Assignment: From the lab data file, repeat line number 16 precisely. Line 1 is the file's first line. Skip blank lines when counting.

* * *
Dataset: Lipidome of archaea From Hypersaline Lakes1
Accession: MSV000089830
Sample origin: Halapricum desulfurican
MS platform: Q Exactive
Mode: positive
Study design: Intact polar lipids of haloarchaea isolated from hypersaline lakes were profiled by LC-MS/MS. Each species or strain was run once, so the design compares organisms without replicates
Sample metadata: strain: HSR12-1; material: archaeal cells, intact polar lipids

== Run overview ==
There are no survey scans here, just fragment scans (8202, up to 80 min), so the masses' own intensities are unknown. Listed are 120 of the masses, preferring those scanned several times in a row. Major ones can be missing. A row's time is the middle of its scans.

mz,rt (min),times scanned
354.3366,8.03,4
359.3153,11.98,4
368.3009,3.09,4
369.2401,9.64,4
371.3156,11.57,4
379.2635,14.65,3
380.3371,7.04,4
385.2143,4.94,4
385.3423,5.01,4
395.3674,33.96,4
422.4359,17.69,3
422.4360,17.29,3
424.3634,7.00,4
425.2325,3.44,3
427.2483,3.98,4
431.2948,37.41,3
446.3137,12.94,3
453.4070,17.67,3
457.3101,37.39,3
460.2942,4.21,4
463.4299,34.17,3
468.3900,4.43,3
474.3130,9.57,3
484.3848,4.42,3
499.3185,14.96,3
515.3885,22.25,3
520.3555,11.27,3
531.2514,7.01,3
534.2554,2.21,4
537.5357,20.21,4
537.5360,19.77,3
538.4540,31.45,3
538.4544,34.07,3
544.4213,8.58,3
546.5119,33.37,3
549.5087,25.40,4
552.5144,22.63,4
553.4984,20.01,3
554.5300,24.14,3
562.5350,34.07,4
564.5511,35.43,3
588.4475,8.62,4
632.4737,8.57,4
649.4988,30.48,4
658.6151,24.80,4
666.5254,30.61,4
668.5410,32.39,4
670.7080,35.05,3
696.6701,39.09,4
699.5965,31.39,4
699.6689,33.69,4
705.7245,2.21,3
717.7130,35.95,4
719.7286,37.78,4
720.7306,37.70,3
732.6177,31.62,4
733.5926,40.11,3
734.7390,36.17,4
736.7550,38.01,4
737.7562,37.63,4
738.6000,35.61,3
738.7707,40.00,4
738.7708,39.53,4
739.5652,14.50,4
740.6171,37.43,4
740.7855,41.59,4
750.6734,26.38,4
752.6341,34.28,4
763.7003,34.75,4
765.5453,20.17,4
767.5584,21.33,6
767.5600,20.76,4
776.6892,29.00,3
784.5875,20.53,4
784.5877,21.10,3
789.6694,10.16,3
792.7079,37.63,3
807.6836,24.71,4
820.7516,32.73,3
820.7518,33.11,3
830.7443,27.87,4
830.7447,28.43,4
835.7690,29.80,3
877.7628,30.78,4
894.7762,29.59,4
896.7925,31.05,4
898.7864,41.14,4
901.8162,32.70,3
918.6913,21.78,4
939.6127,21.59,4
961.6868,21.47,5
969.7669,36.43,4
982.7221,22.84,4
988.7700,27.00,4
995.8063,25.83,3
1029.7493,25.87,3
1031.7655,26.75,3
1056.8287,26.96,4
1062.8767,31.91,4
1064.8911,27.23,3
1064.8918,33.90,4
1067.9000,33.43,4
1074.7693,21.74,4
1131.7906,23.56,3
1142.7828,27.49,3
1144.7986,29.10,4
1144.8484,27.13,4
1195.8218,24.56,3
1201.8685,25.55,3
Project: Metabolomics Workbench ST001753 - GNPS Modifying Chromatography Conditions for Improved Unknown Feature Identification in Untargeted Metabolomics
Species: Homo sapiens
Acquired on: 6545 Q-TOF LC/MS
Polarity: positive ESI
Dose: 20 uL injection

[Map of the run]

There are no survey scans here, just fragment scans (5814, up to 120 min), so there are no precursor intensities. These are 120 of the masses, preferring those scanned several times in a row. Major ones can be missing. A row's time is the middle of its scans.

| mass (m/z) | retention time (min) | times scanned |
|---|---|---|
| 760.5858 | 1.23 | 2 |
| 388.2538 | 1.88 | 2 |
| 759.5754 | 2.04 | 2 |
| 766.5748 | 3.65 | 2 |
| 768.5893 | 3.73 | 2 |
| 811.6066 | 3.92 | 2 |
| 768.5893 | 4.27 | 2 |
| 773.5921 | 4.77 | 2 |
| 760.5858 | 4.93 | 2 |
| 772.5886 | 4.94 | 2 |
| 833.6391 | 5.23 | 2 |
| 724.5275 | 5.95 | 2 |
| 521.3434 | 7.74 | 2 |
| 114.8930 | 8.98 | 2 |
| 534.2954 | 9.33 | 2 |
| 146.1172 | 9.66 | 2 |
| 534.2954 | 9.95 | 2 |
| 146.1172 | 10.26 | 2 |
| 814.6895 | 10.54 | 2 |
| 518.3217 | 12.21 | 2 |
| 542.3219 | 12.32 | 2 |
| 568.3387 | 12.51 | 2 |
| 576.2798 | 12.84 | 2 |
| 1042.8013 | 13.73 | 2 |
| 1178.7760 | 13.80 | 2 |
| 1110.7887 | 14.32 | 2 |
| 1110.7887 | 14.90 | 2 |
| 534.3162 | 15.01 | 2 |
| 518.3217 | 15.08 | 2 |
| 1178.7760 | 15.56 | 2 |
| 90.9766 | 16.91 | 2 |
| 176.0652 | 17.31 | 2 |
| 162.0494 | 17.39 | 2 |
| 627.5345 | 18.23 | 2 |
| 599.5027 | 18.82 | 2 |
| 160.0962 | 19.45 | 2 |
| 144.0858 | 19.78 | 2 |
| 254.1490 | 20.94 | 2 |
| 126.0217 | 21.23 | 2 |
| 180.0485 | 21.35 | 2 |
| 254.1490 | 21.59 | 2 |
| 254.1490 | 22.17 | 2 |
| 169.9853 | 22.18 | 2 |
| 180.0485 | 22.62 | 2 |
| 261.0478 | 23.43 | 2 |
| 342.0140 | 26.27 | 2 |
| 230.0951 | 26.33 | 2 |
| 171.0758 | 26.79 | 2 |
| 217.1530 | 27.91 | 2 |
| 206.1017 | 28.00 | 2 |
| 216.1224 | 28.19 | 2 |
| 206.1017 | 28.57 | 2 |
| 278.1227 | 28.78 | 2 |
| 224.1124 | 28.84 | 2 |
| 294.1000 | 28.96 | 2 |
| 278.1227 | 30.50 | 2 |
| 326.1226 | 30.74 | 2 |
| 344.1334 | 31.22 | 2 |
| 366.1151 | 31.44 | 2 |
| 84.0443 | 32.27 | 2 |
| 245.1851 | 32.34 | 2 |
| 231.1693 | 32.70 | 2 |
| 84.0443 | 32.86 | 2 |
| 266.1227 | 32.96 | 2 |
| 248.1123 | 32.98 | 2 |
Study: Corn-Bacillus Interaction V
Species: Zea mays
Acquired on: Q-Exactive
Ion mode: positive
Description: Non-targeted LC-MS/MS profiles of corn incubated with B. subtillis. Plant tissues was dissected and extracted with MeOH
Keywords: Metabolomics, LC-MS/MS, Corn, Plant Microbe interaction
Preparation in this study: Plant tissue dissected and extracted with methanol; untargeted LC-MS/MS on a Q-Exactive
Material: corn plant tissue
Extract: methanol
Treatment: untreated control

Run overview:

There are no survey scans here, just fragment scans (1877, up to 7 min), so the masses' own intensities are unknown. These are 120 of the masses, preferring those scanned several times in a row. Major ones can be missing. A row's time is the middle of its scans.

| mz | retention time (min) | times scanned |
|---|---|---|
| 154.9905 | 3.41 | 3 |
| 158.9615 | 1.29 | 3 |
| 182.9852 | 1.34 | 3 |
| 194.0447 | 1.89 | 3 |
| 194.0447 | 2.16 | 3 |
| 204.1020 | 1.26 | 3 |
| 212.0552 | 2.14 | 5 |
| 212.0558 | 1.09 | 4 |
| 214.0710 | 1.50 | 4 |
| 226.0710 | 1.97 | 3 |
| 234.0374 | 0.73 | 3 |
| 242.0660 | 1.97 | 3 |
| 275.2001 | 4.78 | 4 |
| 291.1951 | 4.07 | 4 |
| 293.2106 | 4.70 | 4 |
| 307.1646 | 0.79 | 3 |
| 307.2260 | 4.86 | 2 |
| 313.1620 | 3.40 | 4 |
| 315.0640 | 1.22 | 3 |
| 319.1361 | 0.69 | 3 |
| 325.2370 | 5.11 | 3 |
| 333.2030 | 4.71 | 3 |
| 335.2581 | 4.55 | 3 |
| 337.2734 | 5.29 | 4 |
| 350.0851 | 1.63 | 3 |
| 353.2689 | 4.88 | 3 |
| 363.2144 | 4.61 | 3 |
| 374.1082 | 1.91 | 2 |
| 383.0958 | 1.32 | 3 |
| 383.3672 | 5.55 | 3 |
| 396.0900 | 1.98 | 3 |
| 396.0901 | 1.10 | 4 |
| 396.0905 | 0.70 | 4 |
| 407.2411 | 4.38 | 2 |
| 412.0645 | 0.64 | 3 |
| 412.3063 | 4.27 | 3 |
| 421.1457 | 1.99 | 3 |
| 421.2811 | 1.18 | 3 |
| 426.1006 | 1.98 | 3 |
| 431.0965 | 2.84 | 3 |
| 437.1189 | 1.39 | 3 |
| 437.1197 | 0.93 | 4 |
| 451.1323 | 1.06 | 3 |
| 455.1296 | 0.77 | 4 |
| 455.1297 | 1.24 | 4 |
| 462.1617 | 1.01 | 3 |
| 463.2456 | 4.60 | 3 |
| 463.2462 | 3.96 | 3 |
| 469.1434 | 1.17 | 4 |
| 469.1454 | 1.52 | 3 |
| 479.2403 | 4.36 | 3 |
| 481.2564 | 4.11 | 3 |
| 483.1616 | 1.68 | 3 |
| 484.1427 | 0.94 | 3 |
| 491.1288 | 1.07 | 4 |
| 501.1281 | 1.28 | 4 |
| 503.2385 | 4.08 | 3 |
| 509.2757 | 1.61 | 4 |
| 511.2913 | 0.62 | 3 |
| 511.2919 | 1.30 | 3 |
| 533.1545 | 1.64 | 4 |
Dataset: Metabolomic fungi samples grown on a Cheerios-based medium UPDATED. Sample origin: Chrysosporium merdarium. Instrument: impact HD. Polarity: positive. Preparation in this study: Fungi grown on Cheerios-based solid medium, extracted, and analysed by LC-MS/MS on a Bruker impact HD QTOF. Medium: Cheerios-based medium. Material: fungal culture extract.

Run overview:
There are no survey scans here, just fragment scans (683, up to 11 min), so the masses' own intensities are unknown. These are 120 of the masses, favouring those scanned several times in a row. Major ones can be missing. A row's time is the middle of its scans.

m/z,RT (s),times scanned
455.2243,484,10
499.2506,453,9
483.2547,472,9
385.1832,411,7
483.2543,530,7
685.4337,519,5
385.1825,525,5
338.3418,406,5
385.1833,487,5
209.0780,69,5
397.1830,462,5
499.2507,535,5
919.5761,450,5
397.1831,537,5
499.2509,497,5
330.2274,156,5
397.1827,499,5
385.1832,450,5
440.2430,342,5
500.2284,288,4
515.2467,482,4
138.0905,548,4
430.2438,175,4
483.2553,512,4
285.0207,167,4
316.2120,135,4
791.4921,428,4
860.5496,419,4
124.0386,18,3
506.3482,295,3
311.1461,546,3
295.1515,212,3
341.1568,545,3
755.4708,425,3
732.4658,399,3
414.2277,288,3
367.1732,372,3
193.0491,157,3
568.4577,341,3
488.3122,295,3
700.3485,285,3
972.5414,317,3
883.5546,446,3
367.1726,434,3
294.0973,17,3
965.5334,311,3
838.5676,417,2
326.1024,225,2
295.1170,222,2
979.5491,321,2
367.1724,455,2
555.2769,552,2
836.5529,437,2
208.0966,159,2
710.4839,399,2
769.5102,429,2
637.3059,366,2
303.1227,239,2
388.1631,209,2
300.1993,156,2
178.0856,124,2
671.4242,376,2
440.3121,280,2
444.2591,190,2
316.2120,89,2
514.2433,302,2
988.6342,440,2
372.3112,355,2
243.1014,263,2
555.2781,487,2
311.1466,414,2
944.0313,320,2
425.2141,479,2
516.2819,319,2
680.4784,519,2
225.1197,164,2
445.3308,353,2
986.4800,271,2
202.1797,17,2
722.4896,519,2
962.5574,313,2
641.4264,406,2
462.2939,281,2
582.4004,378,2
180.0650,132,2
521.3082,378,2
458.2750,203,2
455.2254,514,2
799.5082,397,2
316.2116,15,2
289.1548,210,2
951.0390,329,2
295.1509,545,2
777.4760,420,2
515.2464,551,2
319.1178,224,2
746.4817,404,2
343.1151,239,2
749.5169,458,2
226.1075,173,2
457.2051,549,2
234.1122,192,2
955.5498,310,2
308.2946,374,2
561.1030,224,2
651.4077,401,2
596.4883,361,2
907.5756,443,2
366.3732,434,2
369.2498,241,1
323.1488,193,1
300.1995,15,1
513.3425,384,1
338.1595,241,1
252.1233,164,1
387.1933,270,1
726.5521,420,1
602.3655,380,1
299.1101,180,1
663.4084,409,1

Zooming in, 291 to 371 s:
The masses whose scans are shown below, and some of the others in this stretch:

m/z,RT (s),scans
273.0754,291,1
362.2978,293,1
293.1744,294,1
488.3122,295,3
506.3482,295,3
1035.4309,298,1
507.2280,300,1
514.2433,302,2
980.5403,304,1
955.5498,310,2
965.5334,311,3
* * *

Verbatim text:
379.2635,14.65,3